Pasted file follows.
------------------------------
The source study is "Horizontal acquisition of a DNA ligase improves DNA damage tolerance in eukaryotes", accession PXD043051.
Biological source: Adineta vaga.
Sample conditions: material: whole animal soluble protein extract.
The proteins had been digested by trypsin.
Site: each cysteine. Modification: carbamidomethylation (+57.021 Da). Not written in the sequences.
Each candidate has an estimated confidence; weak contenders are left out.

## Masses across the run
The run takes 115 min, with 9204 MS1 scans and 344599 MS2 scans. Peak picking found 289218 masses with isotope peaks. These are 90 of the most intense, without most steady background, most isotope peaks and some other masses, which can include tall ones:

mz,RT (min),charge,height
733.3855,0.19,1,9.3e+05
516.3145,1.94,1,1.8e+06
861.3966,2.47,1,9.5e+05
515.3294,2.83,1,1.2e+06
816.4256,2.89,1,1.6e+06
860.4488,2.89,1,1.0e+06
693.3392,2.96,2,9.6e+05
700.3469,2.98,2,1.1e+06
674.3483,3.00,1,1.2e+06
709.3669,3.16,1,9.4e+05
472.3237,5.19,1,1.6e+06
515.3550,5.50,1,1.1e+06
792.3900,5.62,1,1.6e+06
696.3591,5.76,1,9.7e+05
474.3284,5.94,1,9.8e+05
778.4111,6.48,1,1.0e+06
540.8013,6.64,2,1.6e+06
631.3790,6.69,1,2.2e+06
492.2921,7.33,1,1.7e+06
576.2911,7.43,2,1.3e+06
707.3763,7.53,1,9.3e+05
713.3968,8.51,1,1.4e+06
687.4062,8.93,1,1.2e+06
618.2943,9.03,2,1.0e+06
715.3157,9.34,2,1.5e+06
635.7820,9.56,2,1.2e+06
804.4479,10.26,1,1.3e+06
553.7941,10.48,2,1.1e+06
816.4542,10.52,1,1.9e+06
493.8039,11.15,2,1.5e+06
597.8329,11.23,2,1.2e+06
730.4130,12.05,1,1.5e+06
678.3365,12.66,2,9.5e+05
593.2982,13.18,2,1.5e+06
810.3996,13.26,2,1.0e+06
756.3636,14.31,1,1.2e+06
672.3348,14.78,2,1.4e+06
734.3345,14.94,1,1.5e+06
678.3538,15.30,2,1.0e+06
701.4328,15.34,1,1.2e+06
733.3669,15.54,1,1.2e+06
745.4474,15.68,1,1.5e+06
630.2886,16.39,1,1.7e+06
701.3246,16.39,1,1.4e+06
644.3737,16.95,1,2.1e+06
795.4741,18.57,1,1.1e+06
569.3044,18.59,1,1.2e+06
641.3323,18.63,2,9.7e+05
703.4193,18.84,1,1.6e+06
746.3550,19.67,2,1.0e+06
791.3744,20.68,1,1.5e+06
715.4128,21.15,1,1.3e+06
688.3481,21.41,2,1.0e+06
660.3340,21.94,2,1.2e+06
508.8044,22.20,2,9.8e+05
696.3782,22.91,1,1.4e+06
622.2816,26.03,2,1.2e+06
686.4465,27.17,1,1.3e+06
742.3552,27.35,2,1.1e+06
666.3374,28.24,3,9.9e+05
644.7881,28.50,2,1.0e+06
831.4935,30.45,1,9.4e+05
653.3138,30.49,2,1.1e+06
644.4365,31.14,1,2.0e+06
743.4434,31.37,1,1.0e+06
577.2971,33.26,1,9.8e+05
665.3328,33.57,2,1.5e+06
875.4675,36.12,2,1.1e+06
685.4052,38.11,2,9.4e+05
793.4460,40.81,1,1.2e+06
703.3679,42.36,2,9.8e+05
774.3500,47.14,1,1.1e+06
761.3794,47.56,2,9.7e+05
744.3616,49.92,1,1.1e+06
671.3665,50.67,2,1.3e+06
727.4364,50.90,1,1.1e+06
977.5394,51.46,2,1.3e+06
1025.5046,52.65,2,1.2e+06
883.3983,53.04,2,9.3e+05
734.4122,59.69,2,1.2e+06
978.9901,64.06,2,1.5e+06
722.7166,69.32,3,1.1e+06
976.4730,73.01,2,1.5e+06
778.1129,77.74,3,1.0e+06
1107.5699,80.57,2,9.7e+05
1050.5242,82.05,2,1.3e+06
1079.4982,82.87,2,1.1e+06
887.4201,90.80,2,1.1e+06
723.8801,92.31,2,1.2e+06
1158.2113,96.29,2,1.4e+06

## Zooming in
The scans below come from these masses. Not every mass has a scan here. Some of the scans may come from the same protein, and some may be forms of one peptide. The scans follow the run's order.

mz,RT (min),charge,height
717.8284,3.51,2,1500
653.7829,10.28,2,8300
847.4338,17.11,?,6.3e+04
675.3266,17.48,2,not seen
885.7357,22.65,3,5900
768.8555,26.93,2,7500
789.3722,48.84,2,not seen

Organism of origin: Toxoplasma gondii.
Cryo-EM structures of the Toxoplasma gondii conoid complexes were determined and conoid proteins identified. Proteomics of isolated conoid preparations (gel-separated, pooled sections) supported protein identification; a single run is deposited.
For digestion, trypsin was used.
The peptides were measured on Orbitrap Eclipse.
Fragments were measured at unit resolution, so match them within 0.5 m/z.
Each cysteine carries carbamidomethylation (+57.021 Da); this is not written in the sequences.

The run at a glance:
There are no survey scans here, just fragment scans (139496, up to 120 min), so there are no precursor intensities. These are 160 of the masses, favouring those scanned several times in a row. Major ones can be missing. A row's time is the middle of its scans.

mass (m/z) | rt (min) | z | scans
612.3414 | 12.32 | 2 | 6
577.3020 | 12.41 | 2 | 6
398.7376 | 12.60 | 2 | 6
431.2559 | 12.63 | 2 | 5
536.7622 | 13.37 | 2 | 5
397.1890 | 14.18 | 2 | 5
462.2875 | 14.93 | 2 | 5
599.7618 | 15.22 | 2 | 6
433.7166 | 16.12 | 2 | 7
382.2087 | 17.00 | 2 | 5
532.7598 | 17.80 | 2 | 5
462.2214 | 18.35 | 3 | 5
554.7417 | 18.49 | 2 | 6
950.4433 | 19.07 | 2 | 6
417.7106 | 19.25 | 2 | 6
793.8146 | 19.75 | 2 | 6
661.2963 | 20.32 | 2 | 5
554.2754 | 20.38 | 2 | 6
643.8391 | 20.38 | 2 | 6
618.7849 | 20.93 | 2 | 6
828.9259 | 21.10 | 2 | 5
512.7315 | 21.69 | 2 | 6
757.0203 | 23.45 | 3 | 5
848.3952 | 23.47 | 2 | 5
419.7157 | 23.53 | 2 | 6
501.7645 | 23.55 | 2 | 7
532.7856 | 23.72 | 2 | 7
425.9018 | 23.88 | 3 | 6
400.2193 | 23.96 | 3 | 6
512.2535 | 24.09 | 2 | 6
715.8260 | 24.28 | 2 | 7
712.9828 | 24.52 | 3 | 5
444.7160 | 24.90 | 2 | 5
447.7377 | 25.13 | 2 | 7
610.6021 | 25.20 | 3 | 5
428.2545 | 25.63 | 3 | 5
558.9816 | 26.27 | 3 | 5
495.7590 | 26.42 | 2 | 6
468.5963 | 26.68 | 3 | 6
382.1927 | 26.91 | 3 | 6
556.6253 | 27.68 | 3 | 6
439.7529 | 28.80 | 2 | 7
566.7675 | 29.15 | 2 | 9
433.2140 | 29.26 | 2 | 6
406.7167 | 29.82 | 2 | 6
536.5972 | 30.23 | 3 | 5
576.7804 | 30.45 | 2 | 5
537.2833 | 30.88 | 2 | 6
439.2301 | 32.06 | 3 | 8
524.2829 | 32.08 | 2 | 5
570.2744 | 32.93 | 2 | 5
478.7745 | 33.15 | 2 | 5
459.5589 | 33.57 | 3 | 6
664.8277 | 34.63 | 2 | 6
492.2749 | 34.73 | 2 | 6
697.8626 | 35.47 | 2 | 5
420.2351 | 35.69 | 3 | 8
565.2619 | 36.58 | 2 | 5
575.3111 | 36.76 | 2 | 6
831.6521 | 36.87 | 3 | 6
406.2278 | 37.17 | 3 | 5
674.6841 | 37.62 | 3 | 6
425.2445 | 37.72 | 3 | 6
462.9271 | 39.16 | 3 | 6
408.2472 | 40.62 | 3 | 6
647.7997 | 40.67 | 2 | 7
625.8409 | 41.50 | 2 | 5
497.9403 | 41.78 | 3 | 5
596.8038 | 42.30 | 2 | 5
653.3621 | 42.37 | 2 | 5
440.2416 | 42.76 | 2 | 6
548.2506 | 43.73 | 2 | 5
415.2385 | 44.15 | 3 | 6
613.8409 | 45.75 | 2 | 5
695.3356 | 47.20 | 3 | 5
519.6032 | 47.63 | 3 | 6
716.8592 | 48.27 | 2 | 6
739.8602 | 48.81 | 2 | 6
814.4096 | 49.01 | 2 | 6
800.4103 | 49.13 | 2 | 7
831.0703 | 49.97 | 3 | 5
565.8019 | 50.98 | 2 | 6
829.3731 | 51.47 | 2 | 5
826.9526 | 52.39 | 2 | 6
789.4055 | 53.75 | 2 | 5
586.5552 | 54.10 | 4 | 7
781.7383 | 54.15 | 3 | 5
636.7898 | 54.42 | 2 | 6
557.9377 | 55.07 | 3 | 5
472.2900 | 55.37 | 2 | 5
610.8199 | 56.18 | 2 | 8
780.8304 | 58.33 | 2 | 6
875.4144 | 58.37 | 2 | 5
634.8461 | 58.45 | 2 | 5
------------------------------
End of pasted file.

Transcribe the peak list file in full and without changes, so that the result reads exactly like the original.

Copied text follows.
The source study is "Horizontal acquisition of a DNA ligase improves DNA damage tolerance in eukaryotes", accession PXD043051.
Biological source: Adineta vaga.
Sample conditions: material: whole animal soluble protein extract.
The proteins had been digested by trypsin.
Site: each cysteine. Modification: carbamidomethylation (+57.021 Da). Not written in the sequences.
Each candidate has an estimated confidence; weak contenders are left out.

## Masses across the run
The run takes 115 min, with 9204 MS1 scans and 344599 MS2 scans. Peak picking found 289218 masses with isotope peaks. These are 90 of the most intense, without most steady background, most isotope peaks and some other masses, which can include tall ones:

mz,RT (min),charge,height
733.3855,0.19,1,9.3e+05
516.3145,1.94,1,1.8e+06
861.3966,2.47,1,9.5e+05
515.3294,2.83,1,1.2e+06
816.4256,2.89,1,1.6e+06
860.4488,2.89,1,1.0e+06
693.3392,2.96,2,9.6e+05
700.3469,2.98,2,1.1e+06
674.3483,3.00,1,1.2e+06
709.3669,3.16,1,9.4e+05
472.3237,5.19,1,1.6e+06
515.3550,5.50,1,1.1e+06
792.3900,5.62,1,1.6e+06
696.3591,5.76,1,9.7e+05
474.3284,5.94,1,9.8e+05
778.4111,6.48,1,1.0e+06
540.8013,6.64,2,1.6e+06
631.3790,6.69,1,2.2e+06
492.2921,7.33,1,1.7e+06
576.2911,7.43,2,1.3e+06
707.3763,7.53,1,9.3e+05
713.3968,8.51,1,1.4e+06
687.4062,8.93,1,1.2e+06
618.2943,9.03,2,1.0e+06
715.3157,9.34,2,1.5e+06
635.7820,9.56,2,1.2e+06
804.4479,10.26,1,1.3e+06
553.7941,10.48,2,1.1e+06
816.4542,10.52,1,1.9e+06
493.8039,11.15,2,1.5e+06
597.8329,11.23,2,1.2e+06
730.4130,12.05,1,1.5e+06
678.3365,12.66,2,9.5e+05
593.2982,13.18,2,1.5e+06
810.3996,13.26,2,1.0e+06
756.3636,14.31,1,1.2e+06
672.3348,14.78,2,1.4e+06
734.3345,14.94,1,1.5e+06
678.3538,15.30,2,1.0e+06
701.4328,15.34,1,1.2e+06
733.3669,15.54,1,1.2e+06
745.4474,15.68,1,1.5e+06
630.2886,16.39,1,1.7e+06
701.3246,16.39,1,1.4e+06
644.3737,16.95,1,2.1e+06
795.4741,18.57,1,1.1e+06
569.3044,18.59,1,1.2e+06
641.3323,18.63,2,9.7e+05
703.4193,18.84,1,1.6e+06
746.3550,19.67,2,1.0e+06
791.3744,20.68,1,1.5e+06
715.4128,21.15,1,1.3e+06
688.3481,21.41,2,1.0e+06
660.3340,21.94,2,1.2e+06
508.8044,22.20,2,9.8e+05
696.3782,22.91,1,1.4e+06
622.2816,26.03,2,1.2e+06
686.4465,27.17,1,1.3e+06
742.3552,27.35,2,1.1e+06
666.3374,28.24,3,9.9e+05
644.7881,28.50,2,1.0e+06
831.4935,30.45,1,9.4e+05
653.3138,30.49,2,1.1e+06
644.4365,31.14,1,2.0e+06
743.4434,31.37,1,1.0e+06
577.2971,33.26,1,9.8e+05
665.3328,33.57,2,1.5e+06
875.4675,36.12,2,1.1e+06
685.4052,38.11,2,9.4e+05
793.4460,40.81,1,1.2e+06
703.3679,42.36,2,9.8e+05
774.3500,47.14,1,1.1e+06
761.3794,47.56,2,9.7e+05
744.3616,49.92,1,1.1e+06
671.3665,50.67,2,1.3e+06
727.4364,50.90,1,1.1e+06
977.5394,51.46,2,1.3e+06
1025.5046,52.65,2,1.2e+06
883.3983,53.04,2,9.3e+05
734.4122,59.69,2,1.2e+06
978.9901,64.06,2,1.5e+06
722.7166,69.32,3,1.1e+06
976.4730,73.01,2,1.5e+06
778.1129,77.74,3,1.0e+06
1107.5699,80.57,2,9.7e+05
1050.5242,82.05,2,1.3e+06
1079.4982,82.87,2,1.1e+06
887.4201,90.80,2,1.1e+06
723.8801,92.31,2,1.2e+06
1158.2113,96.29,2,1.4e+06

## Zooming in
The scans below come from these masses. Not every mass has a scan here. Some of the scans may come from the same protein, and some may be forms of one peptide. The scans follow the run's order.

mz,RT (min),charge,height
717.8284,3.51,2,1500
653.7829,10.28,2,8300
847.4338,17.11,?,6.3e+04
675.3266,17.48,2,not seen
885.7357,22.65,3,5900
768.8555,26.93,2,7500
789.3722,48.84,2,not seen

Organism of origin: Toxoplasma gondii.
Cryo-EM structures of the Toxoplasma gondii conoid complexes were determined and conoid proteins identified. Proteomics of isolated conoid preparations (gel-separated, pooled sections) supported protein identification; a single run is deposited.
For digestion, trypsin was used.
The peptides were measured on Orbitrap Eclipse.
Fragments were measured at unit resolution, so match them within 0.5 m/z.
Each cysteine carries carbamidomethylation (+57.021 Da); this is not written in the sequences.

The run at a glance:
There are no survey scans here, just fragment scans (139496, up to 120 min), so there are no precursor intensities. These are 160 of the masses, favouring those scanned several times in a row. Major ones can be missing. A row's time is the middle of its scans.

mass (m/z) | rt (min) | z | scans
612.3414 | 12.32 | 2 | 6
577.3020 | 12.41 | 2 | 6
398.7376 | 12.60 | 2 | 6
431.2559 | 12.63 | 2 | 5
536.7622 | 13.37 | 2 | 5
397.1890 | 14.18 | 2 | 5
462.2875 | 14.93 | 2 | 5
599.7618 | 15.22 | 2 | 6
433.7166 | 16.12 | 2 | 7
382.2087 | 17.00 | 2 | 5
532.7598 | 17.80 | 2 | 5
462.2214 | 18.35 | 3 | 5
554.7417 | 18.49 | 2 | 6
950.4433 | 19.07 | 2 | 6
417.7106 | 19.25 | 2 | 6
793.8146 | 19.75 | 2 | 6
661.2963 | 20.32 | 2 | 5
554.2754 | 20.38 | 2 | 6
643.8391 | 20.38 | 2 | 6
618.7849 | 20.93 | 2 | 6
828.9259 | 21.10 | 2 | 5
512.7315 | 21.69 | 2 | 6
757.0203 | 23.45 | 3 | 5
848.3952 | 23.47 | 2 | 5
419.7157 | 23.53 | 2 | 6
501.7645 | 23.55 | 2 | 7
532.7856 | 23.72 | 2 | 7
425.9018 | 23.88 | 3 | 6
400.2193 | 23.96 | 3 | 6
512.2535 | 24.09 | 2 | 6
715.8260 | 24.28 | 2 | 7
712.9828 | 24.52 | 3 | 5
444.7160 | 24.90 | 2 | 5
447.7377 | 25.13 | 2 | 7
610.6021 | 25.20 | 3 | 5
428.2545 | 25.63 | 3 | 5
558.9816 | 26.27 | 3 | 5
495.7590 | 26.42 | 2 | 6
468.5963 | 26.68 | 3 | 6
382.1927 | 26.91 | 3 | 6
556.6253 | 27.68 | 3 | 6
439.7529 | 28.80 | 2 | 7
566.7675 | 29.15 | 2 | 9
433.2140 | 29.26 | 2 | 6
406.7167 | 29.82 | 2 | 6
536.5972 | 30.23 | 3 | 5
576.7804 | 30.45 | 2 | 5
537.2833 | 30.88 | 2 | 6
439.2301 | 32.06 | 3 | 8
524.2829 | 32.08 | 2 | 5
570.2744 | 32.93 | 2 | 5
478.7745 | 33.15 | 2 | 5
459.5589 | 33.57 | 3 | 6
664.8277 | 34.63 | 2 | 6
492.2749 | 34.73 | 2 | 6
697.8626 | 35.47 | 2 | 5
420.2351 | 35.69 | 3 | 8
565.2619 | 36.58 | 2 | 5
575.3111 | 36.76 | 2 | 6
831.6521 | 36.87 | 3 | 6
406.2278 | 37.17 | 3 | 5
674.6841 | 37.62 | 3 | 6
425.2445 | 37.72 | 3 | 6
462.9271 | 39.16 | 3 | 6
408.2472 | 40.62 | 3 | 6
647.7997 | 40.67 | 2 | 7
625.8409 | 41.50 | 2 | 5
497.9403 | 41.78 | 3 | 5
596.8038 | 42.30 | 2 | 5
653.3621 | 42.37 | 2 | 5
440.2416 | 42.76 | 2 | 6
548.2506 | 43.73 | 2 | 5
415.2385 | 44.15 | 3 | 6
613.8409 | 45.75 | 2 | 5
695.3356 | 47.20 | 3 | 5
519.6032 | 47.63 | 3 | 6
716.8592 | 48.27 | 2 | 6
739.8602 | 48.81 | 2 | 6
814.4096 | 49.01 | 2 | 6
800.4103 | 49.13 | 2 | 7
831.0703 | 49.97 | 3 | 5
565.8019 | 50.98 | 2 | 6
829.3731 | 51.47 | 2 | 5
826.9526 | 52.39 | 2 | 6
789.4055 | 53.75 | 2 | 5
586.5552 | 54.10 | 4 | 7
781.7383 | 54.15 | 3 | 5
636.7898 | 54.42 | 2 | 6
557.9377 | 55.07 | 3 | 5
472.2900 | 55.37 | 2 | 5
610.8199 | 56.18 | 2 | 8
780.8304 | 58.33 | 2 | 6
875.4144 | 58.37 | 2 | 5
634.8461 | 58.45 | 2 | 5